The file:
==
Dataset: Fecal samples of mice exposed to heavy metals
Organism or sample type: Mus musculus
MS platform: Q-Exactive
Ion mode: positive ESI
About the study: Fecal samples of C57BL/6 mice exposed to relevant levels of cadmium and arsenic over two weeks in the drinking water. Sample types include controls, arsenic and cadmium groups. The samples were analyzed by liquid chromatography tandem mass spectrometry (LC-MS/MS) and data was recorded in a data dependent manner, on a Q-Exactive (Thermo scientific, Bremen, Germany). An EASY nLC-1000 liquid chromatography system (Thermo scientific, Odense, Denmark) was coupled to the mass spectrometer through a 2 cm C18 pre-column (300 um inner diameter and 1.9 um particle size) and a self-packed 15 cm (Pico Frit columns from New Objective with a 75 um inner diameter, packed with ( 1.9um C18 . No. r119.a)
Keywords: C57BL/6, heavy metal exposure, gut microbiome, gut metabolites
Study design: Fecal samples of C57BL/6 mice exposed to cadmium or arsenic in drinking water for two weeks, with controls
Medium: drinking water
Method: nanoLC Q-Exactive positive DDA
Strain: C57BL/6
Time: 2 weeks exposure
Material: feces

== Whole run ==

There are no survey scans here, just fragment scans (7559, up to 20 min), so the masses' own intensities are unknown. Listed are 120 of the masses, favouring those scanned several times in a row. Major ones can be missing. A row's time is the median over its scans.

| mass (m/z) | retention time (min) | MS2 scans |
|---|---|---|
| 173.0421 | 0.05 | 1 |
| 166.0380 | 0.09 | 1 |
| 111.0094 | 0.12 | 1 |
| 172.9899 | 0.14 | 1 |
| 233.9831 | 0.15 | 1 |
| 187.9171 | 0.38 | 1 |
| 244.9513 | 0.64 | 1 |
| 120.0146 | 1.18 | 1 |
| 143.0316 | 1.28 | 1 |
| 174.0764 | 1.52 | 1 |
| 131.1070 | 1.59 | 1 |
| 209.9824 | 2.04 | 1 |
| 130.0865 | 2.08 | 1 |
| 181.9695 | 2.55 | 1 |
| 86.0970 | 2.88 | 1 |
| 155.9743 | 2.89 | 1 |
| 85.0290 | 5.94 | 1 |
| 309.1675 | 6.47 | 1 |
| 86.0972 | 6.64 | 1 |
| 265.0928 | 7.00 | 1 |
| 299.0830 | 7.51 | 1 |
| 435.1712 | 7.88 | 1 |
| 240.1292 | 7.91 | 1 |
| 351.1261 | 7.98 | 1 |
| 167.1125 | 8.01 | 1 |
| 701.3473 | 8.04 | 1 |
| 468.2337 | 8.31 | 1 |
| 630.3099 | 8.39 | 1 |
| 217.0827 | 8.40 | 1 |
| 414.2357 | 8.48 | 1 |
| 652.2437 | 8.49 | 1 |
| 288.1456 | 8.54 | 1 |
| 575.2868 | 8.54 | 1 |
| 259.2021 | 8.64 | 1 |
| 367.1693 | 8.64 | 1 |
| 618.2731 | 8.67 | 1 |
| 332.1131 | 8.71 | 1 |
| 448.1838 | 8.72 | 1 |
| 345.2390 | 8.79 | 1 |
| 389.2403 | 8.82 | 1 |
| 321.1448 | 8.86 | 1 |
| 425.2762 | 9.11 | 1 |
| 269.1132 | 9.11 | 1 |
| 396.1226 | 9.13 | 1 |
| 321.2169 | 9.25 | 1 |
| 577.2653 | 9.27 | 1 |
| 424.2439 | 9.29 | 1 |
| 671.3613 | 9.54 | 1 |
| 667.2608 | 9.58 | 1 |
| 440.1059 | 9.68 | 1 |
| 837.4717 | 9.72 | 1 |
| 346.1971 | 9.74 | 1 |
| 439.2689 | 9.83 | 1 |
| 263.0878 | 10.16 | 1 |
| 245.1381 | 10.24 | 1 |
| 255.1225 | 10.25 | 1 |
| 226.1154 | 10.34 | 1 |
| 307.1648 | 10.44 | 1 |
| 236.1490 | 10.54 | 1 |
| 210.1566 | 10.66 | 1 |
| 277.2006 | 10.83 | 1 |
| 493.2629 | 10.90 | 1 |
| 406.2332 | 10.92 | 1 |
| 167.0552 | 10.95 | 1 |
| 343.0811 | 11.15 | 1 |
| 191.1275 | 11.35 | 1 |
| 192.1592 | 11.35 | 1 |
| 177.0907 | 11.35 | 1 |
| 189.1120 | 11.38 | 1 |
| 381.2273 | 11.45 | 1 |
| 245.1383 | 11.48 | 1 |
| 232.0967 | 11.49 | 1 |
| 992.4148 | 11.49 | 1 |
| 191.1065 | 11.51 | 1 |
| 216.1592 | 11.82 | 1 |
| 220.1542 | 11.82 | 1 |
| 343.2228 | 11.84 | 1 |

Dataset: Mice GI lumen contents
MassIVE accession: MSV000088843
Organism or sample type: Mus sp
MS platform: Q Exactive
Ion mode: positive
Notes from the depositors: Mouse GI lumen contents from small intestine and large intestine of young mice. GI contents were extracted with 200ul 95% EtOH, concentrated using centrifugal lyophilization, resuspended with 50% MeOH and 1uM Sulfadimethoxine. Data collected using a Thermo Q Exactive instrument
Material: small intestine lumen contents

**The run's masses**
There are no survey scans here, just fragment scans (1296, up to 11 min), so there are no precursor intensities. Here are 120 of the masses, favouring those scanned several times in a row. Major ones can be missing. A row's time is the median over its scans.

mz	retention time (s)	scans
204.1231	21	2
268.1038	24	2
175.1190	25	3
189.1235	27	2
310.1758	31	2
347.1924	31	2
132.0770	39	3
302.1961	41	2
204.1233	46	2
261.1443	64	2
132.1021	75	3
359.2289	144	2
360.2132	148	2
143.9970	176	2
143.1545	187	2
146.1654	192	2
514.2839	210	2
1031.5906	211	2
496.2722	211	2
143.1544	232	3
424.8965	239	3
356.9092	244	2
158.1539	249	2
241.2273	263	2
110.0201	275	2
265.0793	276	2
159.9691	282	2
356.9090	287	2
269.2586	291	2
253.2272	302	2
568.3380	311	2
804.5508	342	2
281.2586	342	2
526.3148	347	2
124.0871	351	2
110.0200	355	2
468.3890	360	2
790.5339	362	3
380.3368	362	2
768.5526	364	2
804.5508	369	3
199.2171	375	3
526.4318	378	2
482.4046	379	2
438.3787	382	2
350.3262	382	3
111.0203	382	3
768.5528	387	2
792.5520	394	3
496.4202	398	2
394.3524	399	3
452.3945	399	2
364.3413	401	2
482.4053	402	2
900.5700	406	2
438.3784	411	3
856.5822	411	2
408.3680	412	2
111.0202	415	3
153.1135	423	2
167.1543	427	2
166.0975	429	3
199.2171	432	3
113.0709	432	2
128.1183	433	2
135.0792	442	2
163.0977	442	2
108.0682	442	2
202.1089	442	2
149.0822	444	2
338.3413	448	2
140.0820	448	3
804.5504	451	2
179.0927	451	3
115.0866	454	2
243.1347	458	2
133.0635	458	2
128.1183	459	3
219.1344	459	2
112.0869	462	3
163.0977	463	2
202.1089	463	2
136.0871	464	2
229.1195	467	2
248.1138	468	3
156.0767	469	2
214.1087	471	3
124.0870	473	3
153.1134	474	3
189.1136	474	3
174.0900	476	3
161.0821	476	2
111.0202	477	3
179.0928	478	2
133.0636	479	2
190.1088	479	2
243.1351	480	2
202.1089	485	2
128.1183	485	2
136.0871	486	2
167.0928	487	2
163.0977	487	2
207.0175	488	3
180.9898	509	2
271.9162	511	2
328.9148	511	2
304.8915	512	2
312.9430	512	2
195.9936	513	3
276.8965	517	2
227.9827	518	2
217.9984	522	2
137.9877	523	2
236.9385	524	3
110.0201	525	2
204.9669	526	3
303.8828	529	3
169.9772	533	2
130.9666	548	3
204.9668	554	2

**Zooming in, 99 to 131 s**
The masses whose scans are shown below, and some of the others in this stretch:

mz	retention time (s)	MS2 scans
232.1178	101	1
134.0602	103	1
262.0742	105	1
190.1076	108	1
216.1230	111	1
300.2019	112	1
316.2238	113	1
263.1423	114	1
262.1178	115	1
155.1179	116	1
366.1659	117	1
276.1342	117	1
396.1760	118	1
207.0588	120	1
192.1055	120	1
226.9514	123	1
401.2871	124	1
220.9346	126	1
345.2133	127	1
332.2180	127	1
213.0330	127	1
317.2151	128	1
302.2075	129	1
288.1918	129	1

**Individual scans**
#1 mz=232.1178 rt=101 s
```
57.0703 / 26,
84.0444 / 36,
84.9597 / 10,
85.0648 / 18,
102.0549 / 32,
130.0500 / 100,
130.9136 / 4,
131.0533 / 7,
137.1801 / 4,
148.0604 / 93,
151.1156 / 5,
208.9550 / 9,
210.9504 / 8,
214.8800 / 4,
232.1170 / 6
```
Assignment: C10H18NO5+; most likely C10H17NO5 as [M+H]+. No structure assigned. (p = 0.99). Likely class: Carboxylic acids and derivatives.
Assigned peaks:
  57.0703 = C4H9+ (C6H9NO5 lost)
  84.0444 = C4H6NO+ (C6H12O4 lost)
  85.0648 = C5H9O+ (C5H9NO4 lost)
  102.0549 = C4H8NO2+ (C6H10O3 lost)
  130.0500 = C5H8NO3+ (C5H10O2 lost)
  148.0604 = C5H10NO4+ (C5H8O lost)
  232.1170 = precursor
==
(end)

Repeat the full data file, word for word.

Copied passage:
Dataset: Fecal samples of mice exposed to heavy metals
Organism or sample type: Mus musculus
MS platform: Q-Exactive
Ion mode: positive ESI
About the study: Fecal samples of C57BL/6 mice exposed to relevant levels of cadmium and arsenic over two weeks in the drinking water. Sample types include controls, arsenic and cadmium groups. The samples were analyzed by liquid chromatography tandem mass spectrometry (LC-MS/MS) and data was recorded in a data dependent manner, on a Q-Exactive (Thermo scientific, Bremen, Germany). An EASY nLC-1000 liquid chromatography system (Thermo scientific, Odense, Denmark) was coupled to the mass spectrometer through a 2 cm C18 pre-column (300 um inner diameter and 1.9 um particle size) and a self-packed 15 cm (Pico Frit columns from New Objective with a 75 um inner diameter, packed with ( 1.9um C18 . No. r119.a)
Keywords: C57BL/6, heavy metal exposure, gut microbiome, gut metabolites
Study design: Fecal samples of C57BL/6 mice exposed to cadmium or arsenic in drinking water for two weeks, with controls
Medium: drinking water
Method: nanoLC Q-Exactive positive DDA
Strain: C57BL/6
Time: 2 weeks exposure
Material: feces

== Whole run ==

There are no survey scans here, just fragment scans (7559, up to 20 min), so the masses' own intensities are unknown. Listed are 120 of the masses, favouring those scanned several times in a row. Major ones can be missing. A row's time is the median over its scans.

| mass (m/z) | retention time (min) | MS2 scans |
|---|---|---|
| 173.0421 | 0.05 | 1 |
| 166.0380 | 0.09 | 1 |
| 111.0094 | 0.12 | 1 |
| 172.9899 | 0.14 | 1 |
| 233.9831 | 0.15 | 1 |
| 187.9171 | 0.38 | 1 |
| 244.9513 | 0.64 | 1 |
| 120.0146 | 1.18 | 1 |
| 143.0316 | 1.28 | 1 |
| 174.0764 | 1.52 | 1 |
| 131.1070 | 1.59 | 1 |
| 209.9824 | 2.04 | 1 |
| 130.0865 | 2.08 | 1 |
| 181.9695 | 2.55 | 1 |
| 86.0970 | 2.88 | 1 |
| 155.9743 | 2.89 | 1 |
| 85.0290 | 5.94 | 1 |
| 309.1675 | 6.47 | 1 |
| 86.0972 | 6.64 | 1 |
| 265.0928 | 7.00 | 1 |
| 299.0830 | 7.51 | 1 |
| 435.1712 | 7.88 | 1 |
| 240.1292 | 7.91 | 1 |
| 351.1261 | 7.98 | 1 |
| 167.1125 | 8.01 | 1 |
| 701.3473 | 8.04 | 1 |
| 468.2337 | 8.31 | 1 |
| 630.3099 | 8.39 | 1 |
| 217.0827 | 8.40 | 1 |
| 414.2357 | 8.48 | 1 |
| 652.2437 | 8.49 | 1 |
| 288.1456 | 8.54 | 1 |
| 575.2868 | 8.54 | 1 |
| 259.2021 | 8.64 | 1 |
| 367.1693 | 8.64 | 1 |
| 618.2731 | 8.67 | 1 |
| 332.1131 | 8.71 | 1 |
| 448.1838 | 8.72 | 1 |
| 345.2390 | 8.79 | 1 |
| 389.2403 | 8.82 | 1 |
| 321.1448 | 8.86 | 1 |
| 425.2762 | 9.11 | 1 |
| 269.1132 | 9.11 | 1 |
| 396.1226 | 9.13 | 1 |
| 321.2169 | 9.25 | 1 |
| 577.2653 | 9.27 | 1 |
| 424.2439 | 9.29 | 1 |
| 671.3613 | 9.54 | 1 |
| 667.2608 | 9.58 | 1 |
| 440.1059 | 9.68 | 1 |
| 837.4717 | 9.72 | 1 |
| 346.1971 | 9.74 | 1 |
| 439.2689 | 9.83 | 1 |
| 263.0878 | 10.16 | 1 |
| 245.1381 | 10.24 | 1 |
| 255.1225 | 10.25 | 1 |
| 226.1154 | 10.34 | 1 |
| 307.1648 | 10.44 | 1 |
| 236.1490 | 10.54 | 1 |
| 210.1566 | 10.66 | 1 |
| 277.2006 | 10.83 | 1 |
| 493.2629 | 10.90 | 1 |
| 406.2332 | 10.92 | 1 |
| 167.0552 | 10.95 | 1 |
| 343.0811 | 11.15 | 1 |
| 191.1275 | 11.35 | 1 |
| 192.1592 | 11.35 | 1 |
| 177.0907 | 11.35 | 1 |
| 189.1120 | 11.38 | 1 |
| 381.2273 | 11.45 | 1 |
| 245.1383 | 11.48 | 1 |
| 232.0967 | 11.49 | 1 |
| 992.4148 | 11.49 | 1 |
| 191.1065 | 11.51 | 1 |
| 216.1592 | 11.82 | 1 |
| 220.1542 | 11.82 | 1 |
| 343.2228 | 11.84 | 1 |

Dataset: Mice GI lumen contents
MassIVE accession: MSV000088843
Organism or sample type: Mus sp
MS platform: Q Exactive
Ion mode: positive
Notes from the depositors: Mouse GI lumen contents from small intestine and large intestine of young mice. GI contents were extracted with 200ul 95% EtOH, concentrated using centrifugal lyophilization, resuspended with 50% MeOH and 1uM Sulfadimethoxine. Data collected using a Thermo Q Exactive instrument
Material: small intestine lumen contents

**The run's masses**
There are no survey scans here, just fragment scans (1296, up to 11 min), so there are no precursor intensities. Here are 120 of the masses, favouring those scanned several times in a row. Major ones can be missing. A row's time is the median over its scans.

mz	retention time (s)	scans
204.1231	21	2
268.1038	24	2
175.1190	25	3
189.1235	27	2
310.1758	31	2
347.1924	31	2
132.0770	39	3
302.1961	41	2
204.1233	46	2
261.1443	64	2
132.1021	75	3
359.2289	144	2
360.2132	148	2
143.9970	176	2
143.1545	187	2
146.1654	192	2
514.2839	210	2
1031.5906	211	2
496.2722	211	2
143.1544	232	3
424.8965	239	3
356.9092	244	2
158.1539	249	2
241.2273	263	2
110.0201	275	2
265.0793	276	2
159.9691	282	2
356.9090	287	2
269.2586	291	2
253.2272	302	2
568.3380	311	2
804.5508	342	2
281.2586	342	2
526.3148	347	2
124.0871	351	2
110.0200	355	2
468.3890	360	2
790.5339	362	3
380.3368	362	2
768.5526	364	2
804.5508	369	3
199.2171	375	3
526.4318	378	2
482.4046	379	2
438.3787	382	2
350.3262	382	3
111.0203	382	3
768.5528	387	2
792.5520	394	3
496.4202	398	2
394.3524	399	3
452.3945	399	2
364.3413	401	2
482.4053	402	2
900.5700	406	2
438.3784	411	3
856.5822	411	2
408.3680	412	2
111.0202	415	3
153.1135	423	2
167.1543	427	2
166.0975	429	3
199.2171	432	3
113.0709	432	2
128.1183	433	2
135.0792	442	2
163.0977	442	2
108.0682	442	2
202.1089	442	2
149.0822	444	2
338.3413	448	2
140.0820	448	3
804.5504	451	2
179.0927	451	3
115.0866	454	2
243.1347	458	2
133.0635	458	2
128.1183	459	3
219.1344	459	2
112.0869	462	3
163.0977	463	2
202.1089	463	2
136.0871	464	2
229.1195	467	2
248.1138	468	3
156.0767	469	2
214.1087	471	3
124.0870	473	3
153.1134	474	3
189.1136	474	3
174.0900	476	3
161.0821	476	2
111.0202	477	3
179.0928	478	2
133.0636	479	2
190.1088	479	2
243.1351	480	2
202.1089	485	2
128.1183	485	2
136.0871	486	2
167.0928	487	2
163.0977	487	2
207.0175	488	3
180.9898	509	2
271.9162	511	2
328.9148	511	2
304.8915	512	2
312.9430	512	2
195.9936	513	3
276.8965	517	2
227.9827	518	2
217.9984	522	2
137.9877	523	2
236.9385	524	3
110.0201	525	2
204.9669	526	3
303.8828	529	3
169.9772	533	2
130.9666	548	3
204.9668	554	2

**Zooming in, 99 to 131 s**
The masses whose scans are shown below, and some of the others in this stretch:

mz	retention time (s)	MS2 scans
232.1178	101	1
134.0602	103	1
262.0742	105	1
190.1076	108	1
216.1230	111	1
300.2019	112	1
316.2238	113	1
263.1423	114	1
262.1178	115	1
155.1179	116	1
366.1659	117	1
276.1342	117	1
396.1760	118	1
207.0588	120	1
192.1055	120	1
226.9514	123	1
401.2871	124	1
220.9346	126	1
345.2133	127	1
332.2180	127	1
213.0330	127	1
317.2151	128	1
302.2075	129	1
288.1918	129	1

**Individual scans**
#1 mz=232.1178 rt=101 s
```
57.0703 / 26,
84.0444 / 36,
84.9597 / 10,
85.0648 / 18,
102.0549 / 32,
130.0500 / 100,
130.9136 / 4,
131.0533 / 7,
137.1801 / 4,
148.0604 / 93,
151.1156 / 5,
208.9550 / 9,
210.9504 / 8,
214.8800 / 4,
232.1170 / 6
```
Assignment: C10H18NO5+; most likely C10H17NO5 as [M+H]+. No structure assigned. (p = 0.99). Likely class: Carboxylic acids and derivatives.
Assigned peaks:
  57.0703 = C4H9+ (C6H9NO5 lost)
  84.0444 = C4H6NO+ (C6H12O4 lost)
  85.0648 = C5H9O+ (C5H9NO4 lost)
  102.0549 = C4H8NO2+ (C6H10O3 lost)
  130.0500 = C5H8NO3+ (C5H10O2 lost)
  148.0604 = C5H10NO4+ (C5H8O lost)
  232.1170 = precursor